Democrats returned to Helena for the 67th Legislative Session last January ready to work on legislation that would create jobs, better our economy, and support Montanans affected by the COVID-19 pandemic. We hoped, like many Montanans, that Republican campaign promises to do the same would offer plenty of common ground. Instead, what we ended up with was a wasted session where Republicans at every turn worked to give handouts to large corporations at the expense of Montanans’ pocketbooks.
The House Energy Committee saw some of the worst the session had to offer. For instance, Republicans tried, fortunately unsuccessfully, to give Northwestern Energy a huge windfall at ratepayer’s expense — bald-faced corporate cronyism at its worst.
The bill designed to do this, SB 397, was described as both a “wish list” for Northwestern Energy and a “horror show” for Montana ratepayers. It would have shifted potentially millions of dollars in costs from the utility monopoly’s shareholders onto consumers. The bill was met with fervent opposition from stakeholders, ratepayers, independent observers as well as from our elected Public Service Commission. I personally received over 3,000 emails and letters in opposition. Despite this near-universal outcry, the bill still made its way out of the Senate and into the House Energy Committee, courtesy of Republican votes. Fortunately, 11 out of 12 members of the committee voted to kill it.
That bipartisan victory was only a temporary one, as language from the bill was pulled and amended into a completely unrelated piece of legislation in the waning days of the session with no public review. Ultimately, the public uproar against the bill proved too strong for Northwestern Energy and its champions in the Republican caucus, and the legislation failed to pass.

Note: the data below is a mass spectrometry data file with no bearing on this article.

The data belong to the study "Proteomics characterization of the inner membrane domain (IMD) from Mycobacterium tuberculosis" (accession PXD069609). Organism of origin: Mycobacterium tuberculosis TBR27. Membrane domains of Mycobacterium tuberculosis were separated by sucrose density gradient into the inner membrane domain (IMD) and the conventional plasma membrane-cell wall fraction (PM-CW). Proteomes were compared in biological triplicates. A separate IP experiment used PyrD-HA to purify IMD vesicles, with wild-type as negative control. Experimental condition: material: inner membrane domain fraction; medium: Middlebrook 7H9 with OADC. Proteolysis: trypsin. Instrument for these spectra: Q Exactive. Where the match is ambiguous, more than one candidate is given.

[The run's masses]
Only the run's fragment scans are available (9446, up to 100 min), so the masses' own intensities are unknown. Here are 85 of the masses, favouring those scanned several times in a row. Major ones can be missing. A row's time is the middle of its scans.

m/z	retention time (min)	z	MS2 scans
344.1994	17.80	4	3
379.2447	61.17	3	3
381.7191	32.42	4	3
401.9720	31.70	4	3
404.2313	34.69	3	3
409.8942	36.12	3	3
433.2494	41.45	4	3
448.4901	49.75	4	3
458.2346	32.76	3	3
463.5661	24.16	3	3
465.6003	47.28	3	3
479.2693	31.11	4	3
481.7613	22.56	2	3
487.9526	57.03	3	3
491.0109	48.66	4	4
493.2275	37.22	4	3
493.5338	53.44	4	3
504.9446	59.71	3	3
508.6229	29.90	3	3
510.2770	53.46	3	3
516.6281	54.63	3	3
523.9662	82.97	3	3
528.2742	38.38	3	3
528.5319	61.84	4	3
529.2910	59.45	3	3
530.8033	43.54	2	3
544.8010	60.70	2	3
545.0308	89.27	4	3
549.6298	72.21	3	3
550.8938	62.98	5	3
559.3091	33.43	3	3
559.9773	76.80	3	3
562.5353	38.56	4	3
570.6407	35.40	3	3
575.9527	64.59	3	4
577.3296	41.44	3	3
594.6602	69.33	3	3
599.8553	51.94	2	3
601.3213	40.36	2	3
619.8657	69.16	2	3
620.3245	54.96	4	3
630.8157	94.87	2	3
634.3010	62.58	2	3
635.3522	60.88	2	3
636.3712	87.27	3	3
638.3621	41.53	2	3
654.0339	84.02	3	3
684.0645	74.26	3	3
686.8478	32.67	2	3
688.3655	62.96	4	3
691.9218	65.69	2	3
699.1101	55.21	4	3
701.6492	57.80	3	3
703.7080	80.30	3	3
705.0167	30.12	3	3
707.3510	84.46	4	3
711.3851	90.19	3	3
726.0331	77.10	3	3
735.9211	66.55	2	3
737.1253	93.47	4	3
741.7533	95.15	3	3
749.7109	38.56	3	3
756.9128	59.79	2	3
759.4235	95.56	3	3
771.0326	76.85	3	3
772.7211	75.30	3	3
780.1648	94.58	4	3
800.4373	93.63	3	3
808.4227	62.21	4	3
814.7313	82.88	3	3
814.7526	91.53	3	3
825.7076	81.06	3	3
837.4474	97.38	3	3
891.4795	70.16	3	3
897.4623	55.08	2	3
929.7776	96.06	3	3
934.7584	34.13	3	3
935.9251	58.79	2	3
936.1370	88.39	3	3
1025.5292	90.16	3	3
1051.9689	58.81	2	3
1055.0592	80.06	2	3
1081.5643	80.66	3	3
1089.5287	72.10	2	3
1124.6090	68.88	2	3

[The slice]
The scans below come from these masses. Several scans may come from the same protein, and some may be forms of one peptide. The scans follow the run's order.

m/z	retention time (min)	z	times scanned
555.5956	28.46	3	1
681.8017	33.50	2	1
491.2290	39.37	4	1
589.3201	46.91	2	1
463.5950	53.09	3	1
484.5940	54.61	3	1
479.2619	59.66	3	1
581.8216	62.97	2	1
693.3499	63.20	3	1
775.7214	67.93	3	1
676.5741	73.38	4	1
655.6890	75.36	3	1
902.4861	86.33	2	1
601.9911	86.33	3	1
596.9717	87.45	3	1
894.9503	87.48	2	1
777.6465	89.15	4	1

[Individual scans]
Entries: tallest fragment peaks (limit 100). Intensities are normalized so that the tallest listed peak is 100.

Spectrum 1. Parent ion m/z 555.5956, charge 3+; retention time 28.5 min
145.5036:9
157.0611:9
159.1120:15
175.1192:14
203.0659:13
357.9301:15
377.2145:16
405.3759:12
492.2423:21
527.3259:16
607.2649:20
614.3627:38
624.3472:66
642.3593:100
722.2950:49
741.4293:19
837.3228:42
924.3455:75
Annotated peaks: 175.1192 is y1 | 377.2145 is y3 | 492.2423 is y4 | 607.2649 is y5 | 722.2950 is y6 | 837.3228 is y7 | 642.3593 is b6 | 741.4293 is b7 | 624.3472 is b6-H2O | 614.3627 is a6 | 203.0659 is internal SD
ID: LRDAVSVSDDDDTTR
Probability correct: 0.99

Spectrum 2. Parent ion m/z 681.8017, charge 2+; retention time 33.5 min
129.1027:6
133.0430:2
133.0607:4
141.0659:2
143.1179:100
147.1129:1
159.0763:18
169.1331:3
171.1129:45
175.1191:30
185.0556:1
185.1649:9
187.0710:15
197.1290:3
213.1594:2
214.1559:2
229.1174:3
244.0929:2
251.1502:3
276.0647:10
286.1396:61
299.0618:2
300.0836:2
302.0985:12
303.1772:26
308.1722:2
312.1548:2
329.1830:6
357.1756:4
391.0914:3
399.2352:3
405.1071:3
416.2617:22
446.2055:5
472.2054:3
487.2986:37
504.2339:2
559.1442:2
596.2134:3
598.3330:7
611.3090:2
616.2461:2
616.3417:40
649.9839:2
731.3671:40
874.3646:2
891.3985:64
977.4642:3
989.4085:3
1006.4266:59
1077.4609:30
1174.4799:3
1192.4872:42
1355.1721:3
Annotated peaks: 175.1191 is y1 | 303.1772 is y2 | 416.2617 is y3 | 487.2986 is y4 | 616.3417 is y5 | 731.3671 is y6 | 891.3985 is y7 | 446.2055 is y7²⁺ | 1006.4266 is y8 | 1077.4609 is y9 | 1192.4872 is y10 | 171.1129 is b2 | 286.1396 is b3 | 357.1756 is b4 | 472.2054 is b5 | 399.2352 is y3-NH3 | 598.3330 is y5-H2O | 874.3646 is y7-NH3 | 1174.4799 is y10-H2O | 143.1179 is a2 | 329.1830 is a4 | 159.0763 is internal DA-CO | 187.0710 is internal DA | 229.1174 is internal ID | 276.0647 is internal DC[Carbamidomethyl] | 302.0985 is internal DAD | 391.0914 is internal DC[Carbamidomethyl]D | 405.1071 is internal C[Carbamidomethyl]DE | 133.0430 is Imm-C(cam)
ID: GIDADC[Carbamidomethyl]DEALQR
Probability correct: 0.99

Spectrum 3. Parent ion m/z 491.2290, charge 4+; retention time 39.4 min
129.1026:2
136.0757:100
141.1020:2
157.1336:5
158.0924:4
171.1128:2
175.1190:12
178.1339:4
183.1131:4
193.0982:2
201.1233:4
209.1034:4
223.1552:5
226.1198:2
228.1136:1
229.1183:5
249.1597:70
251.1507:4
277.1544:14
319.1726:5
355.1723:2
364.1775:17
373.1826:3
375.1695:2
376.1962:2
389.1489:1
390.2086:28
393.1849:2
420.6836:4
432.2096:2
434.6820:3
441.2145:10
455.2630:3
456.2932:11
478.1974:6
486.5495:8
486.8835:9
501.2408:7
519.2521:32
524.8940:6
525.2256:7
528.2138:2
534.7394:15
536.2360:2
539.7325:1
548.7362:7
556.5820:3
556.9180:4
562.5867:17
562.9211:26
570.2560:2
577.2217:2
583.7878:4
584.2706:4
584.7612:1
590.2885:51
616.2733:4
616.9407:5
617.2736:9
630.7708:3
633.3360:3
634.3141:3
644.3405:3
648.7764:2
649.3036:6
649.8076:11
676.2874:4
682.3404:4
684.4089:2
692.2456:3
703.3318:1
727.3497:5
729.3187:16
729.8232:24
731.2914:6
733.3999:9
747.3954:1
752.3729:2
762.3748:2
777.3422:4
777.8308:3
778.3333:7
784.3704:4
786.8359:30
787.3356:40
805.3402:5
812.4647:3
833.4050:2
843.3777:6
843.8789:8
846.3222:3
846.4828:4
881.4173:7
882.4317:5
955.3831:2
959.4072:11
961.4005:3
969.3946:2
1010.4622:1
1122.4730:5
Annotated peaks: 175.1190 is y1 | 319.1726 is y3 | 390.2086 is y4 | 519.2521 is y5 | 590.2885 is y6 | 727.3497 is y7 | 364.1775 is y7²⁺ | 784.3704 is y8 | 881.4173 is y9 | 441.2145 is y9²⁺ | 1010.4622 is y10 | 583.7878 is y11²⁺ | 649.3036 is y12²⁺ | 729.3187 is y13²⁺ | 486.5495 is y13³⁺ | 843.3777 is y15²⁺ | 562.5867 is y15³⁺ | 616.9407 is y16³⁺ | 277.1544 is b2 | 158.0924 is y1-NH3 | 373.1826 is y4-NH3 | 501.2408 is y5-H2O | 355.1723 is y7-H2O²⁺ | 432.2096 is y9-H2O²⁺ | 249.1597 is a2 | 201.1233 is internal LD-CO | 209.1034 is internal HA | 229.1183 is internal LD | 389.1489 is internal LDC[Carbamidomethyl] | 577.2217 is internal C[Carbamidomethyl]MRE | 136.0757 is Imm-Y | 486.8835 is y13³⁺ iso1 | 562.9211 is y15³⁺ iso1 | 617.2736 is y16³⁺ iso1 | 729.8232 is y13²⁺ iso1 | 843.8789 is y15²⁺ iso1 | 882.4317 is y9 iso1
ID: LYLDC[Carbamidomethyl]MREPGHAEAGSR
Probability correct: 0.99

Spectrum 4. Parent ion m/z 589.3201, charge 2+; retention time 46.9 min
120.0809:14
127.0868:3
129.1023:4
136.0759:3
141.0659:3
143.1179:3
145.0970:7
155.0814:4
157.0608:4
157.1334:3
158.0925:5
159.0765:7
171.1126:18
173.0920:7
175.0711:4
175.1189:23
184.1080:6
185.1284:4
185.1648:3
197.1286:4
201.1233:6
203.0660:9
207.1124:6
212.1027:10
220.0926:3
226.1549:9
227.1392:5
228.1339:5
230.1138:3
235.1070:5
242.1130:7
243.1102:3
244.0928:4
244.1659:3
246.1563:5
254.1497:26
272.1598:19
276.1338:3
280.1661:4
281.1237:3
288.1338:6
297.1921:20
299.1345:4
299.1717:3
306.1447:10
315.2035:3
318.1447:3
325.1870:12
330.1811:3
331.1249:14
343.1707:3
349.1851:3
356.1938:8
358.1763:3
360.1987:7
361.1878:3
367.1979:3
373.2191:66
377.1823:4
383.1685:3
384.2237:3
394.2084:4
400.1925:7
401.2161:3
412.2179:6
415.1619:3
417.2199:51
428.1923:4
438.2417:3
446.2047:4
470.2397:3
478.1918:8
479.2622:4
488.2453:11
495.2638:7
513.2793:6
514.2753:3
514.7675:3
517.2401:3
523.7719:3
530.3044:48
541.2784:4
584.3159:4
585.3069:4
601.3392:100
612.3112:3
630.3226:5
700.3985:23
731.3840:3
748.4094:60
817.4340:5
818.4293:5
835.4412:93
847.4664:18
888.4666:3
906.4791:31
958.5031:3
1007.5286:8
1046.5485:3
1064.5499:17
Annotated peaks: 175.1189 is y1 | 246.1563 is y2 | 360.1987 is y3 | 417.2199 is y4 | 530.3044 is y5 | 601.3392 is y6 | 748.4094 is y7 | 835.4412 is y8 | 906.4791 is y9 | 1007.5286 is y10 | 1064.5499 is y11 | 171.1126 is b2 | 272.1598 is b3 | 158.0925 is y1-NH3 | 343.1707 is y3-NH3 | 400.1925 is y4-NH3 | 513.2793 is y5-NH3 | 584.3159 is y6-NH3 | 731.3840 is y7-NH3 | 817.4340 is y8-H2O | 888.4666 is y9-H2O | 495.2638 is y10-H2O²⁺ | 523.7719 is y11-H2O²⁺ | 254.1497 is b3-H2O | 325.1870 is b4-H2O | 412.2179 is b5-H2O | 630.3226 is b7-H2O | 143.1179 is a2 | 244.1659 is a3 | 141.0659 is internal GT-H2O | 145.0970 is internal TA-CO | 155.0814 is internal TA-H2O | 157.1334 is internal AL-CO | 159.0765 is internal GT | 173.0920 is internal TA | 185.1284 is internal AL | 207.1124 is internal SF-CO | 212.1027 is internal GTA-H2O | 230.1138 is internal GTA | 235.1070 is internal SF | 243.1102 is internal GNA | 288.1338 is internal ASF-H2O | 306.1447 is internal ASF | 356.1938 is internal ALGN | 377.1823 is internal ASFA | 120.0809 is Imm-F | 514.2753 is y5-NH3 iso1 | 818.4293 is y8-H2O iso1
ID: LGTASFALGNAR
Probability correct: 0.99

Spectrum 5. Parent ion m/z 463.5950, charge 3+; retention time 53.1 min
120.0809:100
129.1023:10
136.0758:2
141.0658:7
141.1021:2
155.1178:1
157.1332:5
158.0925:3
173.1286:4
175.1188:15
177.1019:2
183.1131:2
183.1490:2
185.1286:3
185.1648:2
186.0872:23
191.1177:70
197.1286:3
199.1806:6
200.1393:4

When it came to energy policy, the 67th Legislative Session will go down as a wasted session. Democrats fought hard to find common ground to move legislation that would have cut red tape, lowered costs and create jobs, while Republicans abandoned their campaign promises to shill for large utilities and corporations. In the end, we ended up back where we started, successful in beating back the worst of the bills we faced, but unable to move the ball forward to deliver for Montanans.
An example of what we would have liked to have done was found in House Bill 448. It would have allowed small businesses, schools, and libraries to install larger rooftop solar systems than current law permits to both meet power needs and to create more high-paying jobs in Montana’s growing solar power industry. It would also have lowered power bills. The bill had a promising start, moving out of the Energy committee with unanimous support, and garnering 86 votes, easily passing out of the House.
But the overwhelming bipartisan support driving the bill forward was not enough to save it from the machinations of a large utility, who had the bill amended to do the opposite of the House bill. Instead of permitting larger solar systems for businesses and public buildings, the Senate bill kept the current onerous solar size limits. Worse, it put additional and costly burdens on businesses and schools, a clear attempt to hamstring the solar industry in Montana as well as the jobs it supports. It returned to the House, where because of huge public opposition, it died. And so, a major opportunity to move our energy economy forward, cut costs for ratepayers, and create good jobs in a growing industry, was lost.
It was a frustrating and wasted session for ratepayers and small business owners alike. It was also a session where Republicans broke their promises to focus on jobs and the economy on behalf of all Montanans. Instead, they spent their time trying to line the pocketbooks of stockholders in large corporations. Democrats had hoped for better, but we promise we will continue to work hard over the next year and into the 2023 legislative session to deliver good jobs and lower costs for all Montanans.
Denise Hayman represents House District 66 in Bozeman. She is the ranking Democrat on the House Energy, Technology, and Federal Relations Committee and Chair of the Legislative Audit Committee.